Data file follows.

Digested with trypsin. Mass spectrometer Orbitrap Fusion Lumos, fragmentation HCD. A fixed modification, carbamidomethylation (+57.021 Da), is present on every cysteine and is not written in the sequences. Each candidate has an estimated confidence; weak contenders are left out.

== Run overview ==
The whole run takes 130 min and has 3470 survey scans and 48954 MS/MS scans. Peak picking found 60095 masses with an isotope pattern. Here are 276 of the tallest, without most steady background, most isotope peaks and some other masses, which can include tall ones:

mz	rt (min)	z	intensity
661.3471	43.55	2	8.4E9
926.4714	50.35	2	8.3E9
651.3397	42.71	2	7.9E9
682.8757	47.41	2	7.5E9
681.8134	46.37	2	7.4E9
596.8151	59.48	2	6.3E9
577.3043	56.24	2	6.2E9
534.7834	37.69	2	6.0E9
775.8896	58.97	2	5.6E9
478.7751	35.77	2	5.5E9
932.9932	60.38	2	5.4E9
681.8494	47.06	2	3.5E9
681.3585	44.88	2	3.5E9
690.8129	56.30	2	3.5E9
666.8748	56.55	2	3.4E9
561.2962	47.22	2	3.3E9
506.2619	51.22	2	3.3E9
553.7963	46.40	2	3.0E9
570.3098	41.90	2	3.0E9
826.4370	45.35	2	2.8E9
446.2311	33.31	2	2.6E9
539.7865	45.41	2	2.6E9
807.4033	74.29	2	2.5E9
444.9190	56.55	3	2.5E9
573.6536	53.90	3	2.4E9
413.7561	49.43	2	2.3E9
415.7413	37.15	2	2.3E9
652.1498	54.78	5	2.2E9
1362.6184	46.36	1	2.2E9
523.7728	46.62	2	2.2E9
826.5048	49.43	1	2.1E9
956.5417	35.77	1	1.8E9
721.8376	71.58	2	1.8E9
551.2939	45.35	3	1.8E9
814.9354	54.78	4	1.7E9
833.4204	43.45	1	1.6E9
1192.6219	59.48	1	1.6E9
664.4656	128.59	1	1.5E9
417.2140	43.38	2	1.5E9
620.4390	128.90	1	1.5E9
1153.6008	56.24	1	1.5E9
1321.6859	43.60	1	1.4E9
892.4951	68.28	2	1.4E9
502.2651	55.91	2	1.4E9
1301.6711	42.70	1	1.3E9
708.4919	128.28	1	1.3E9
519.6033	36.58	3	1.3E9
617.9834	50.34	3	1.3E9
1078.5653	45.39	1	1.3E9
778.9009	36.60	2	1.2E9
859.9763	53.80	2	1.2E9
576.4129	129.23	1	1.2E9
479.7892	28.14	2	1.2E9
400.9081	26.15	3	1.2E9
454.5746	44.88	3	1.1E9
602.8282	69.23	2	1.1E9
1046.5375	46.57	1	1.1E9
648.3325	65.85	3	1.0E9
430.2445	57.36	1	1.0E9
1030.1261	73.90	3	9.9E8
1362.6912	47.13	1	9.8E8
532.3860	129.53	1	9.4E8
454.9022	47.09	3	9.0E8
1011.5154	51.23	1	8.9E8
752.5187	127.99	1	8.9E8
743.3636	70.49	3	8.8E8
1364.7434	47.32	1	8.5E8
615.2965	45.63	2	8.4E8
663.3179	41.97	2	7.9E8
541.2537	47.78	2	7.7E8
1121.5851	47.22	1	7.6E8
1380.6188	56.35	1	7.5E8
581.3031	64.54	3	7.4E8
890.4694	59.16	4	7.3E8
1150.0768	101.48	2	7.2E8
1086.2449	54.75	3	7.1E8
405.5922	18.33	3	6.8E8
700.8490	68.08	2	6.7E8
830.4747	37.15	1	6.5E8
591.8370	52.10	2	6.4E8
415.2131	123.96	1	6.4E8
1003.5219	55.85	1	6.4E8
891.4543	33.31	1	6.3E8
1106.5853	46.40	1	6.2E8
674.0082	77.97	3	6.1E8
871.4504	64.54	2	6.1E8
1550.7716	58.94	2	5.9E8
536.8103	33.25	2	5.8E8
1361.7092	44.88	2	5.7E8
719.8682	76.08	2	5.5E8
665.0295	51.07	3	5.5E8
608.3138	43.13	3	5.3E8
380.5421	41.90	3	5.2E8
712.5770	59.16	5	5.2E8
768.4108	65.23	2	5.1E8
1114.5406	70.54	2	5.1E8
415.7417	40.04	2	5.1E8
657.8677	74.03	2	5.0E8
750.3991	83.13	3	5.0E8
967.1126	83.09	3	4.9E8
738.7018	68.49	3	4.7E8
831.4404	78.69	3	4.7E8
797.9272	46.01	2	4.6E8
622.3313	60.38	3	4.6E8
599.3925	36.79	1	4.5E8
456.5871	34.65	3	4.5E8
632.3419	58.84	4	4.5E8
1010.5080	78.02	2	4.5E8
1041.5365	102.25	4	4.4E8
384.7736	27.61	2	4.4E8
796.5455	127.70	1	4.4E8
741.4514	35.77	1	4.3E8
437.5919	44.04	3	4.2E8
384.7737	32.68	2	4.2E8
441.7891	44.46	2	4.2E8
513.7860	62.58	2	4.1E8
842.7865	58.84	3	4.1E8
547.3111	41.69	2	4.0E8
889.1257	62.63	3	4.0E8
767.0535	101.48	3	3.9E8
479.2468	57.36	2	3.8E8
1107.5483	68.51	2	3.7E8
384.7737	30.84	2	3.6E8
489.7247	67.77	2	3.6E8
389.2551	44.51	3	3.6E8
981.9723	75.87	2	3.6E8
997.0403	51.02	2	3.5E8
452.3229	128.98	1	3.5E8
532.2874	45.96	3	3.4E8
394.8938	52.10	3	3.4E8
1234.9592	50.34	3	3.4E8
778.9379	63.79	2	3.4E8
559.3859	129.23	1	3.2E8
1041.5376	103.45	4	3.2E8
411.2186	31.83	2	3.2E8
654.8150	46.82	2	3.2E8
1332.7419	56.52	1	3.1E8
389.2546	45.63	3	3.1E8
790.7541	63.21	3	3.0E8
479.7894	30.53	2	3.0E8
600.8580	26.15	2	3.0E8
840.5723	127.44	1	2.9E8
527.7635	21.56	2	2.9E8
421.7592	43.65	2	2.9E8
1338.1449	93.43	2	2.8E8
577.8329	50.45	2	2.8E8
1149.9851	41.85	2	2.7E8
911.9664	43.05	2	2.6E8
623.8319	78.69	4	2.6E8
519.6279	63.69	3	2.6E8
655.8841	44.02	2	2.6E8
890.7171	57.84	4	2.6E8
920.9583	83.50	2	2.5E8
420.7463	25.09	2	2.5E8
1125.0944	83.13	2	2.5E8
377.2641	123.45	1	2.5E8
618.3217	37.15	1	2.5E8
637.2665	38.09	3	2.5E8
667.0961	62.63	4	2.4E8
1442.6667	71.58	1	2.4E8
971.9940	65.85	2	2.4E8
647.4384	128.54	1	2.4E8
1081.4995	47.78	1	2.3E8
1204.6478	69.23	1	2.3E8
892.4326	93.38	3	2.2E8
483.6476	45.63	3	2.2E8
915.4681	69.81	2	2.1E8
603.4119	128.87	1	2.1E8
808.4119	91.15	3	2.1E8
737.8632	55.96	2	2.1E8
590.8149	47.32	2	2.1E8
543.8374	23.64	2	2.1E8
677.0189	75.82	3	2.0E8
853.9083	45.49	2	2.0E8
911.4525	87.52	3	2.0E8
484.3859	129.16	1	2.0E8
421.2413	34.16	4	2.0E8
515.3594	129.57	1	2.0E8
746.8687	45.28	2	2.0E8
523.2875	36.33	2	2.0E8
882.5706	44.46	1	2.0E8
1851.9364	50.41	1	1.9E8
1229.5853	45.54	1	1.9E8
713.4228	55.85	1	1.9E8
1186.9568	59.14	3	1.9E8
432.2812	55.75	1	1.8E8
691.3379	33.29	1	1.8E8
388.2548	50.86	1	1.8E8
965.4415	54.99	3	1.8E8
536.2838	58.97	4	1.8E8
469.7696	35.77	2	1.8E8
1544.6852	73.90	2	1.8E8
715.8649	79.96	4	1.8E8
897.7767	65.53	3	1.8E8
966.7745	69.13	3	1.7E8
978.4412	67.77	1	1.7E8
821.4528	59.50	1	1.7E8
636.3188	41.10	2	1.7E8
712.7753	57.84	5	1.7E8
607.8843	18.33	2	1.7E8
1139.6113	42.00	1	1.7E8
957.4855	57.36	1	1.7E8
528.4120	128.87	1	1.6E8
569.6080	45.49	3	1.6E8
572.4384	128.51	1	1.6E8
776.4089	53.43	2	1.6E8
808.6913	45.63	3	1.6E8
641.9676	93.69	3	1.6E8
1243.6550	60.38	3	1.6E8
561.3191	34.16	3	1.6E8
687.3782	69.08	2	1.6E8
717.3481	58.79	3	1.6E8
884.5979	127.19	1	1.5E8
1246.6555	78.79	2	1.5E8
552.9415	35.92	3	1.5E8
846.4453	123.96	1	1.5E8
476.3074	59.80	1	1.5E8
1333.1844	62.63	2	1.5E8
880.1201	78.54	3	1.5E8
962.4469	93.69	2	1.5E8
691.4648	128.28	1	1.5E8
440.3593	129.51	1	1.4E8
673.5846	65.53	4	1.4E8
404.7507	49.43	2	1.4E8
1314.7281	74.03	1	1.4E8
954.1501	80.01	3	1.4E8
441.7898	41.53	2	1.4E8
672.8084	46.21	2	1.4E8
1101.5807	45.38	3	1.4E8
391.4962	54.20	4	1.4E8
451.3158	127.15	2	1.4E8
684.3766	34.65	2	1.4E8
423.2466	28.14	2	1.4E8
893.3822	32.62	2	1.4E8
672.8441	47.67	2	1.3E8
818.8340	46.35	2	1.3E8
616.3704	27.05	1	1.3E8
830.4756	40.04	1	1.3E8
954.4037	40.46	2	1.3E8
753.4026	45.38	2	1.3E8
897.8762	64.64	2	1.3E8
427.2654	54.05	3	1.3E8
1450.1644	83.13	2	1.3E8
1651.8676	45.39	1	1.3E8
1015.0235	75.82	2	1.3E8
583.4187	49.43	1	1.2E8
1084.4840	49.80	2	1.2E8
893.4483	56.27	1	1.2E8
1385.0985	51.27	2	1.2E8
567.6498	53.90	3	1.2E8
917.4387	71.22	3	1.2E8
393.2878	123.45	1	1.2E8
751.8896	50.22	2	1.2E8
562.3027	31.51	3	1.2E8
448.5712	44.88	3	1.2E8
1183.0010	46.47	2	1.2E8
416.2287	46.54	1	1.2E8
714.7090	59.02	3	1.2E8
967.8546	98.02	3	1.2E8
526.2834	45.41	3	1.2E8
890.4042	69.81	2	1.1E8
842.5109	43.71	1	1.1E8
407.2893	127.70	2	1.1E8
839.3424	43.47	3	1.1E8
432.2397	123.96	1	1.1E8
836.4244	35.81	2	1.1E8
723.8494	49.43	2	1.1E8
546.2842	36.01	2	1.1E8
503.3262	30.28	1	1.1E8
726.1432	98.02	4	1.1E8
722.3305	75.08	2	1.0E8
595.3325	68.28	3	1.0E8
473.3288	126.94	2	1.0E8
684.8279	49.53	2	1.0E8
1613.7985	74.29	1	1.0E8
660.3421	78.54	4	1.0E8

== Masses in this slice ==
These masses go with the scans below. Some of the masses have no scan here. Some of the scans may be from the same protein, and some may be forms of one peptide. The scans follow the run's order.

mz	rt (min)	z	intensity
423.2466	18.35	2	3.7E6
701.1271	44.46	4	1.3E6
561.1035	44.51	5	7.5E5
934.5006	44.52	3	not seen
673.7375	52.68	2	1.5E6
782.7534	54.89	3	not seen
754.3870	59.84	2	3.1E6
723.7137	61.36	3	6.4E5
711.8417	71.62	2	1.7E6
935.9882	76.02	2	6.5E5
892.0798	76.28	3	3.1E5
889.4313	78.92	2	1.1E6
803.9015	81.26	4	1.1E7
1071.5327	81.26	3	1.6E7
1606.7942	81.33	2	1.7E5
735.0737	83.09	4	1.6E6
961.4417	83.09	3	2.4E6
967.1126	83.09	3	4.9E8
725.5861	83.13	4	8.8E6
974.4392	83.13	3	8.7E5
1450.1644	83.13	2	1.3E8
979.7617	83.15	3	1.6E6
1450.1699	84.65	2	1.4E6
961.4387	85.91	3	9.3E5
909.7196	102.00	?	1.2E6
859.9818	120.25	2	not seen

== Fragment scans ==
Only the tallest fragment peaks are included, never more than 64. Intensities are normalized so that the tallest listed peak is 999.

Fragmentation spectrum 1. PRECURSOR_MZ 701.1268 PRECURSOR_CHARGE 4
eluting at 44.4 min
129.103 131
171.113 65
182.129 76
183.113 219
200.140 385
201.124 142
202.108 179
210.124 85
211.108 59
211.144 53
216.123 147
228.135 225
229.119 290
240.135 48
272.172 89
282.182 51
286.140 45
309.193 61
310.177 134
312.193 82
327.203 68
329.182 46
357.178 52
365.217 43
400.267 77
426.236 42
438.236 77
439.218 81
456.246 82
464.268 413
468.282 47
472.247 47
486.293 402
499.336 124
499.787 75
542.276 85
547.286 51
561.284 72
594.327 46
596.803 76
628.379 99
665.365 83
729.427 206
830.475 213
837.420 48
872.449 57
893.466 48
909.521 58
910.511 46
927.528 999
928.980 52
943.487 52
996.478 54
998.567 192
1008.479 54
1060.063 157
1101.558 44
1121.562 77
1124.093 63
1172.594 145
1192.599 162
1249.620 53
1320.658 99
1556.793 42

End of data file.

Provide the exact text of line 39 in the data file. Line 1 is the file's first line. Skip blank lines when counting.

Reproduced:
814.9354	54.78	4	1.7E9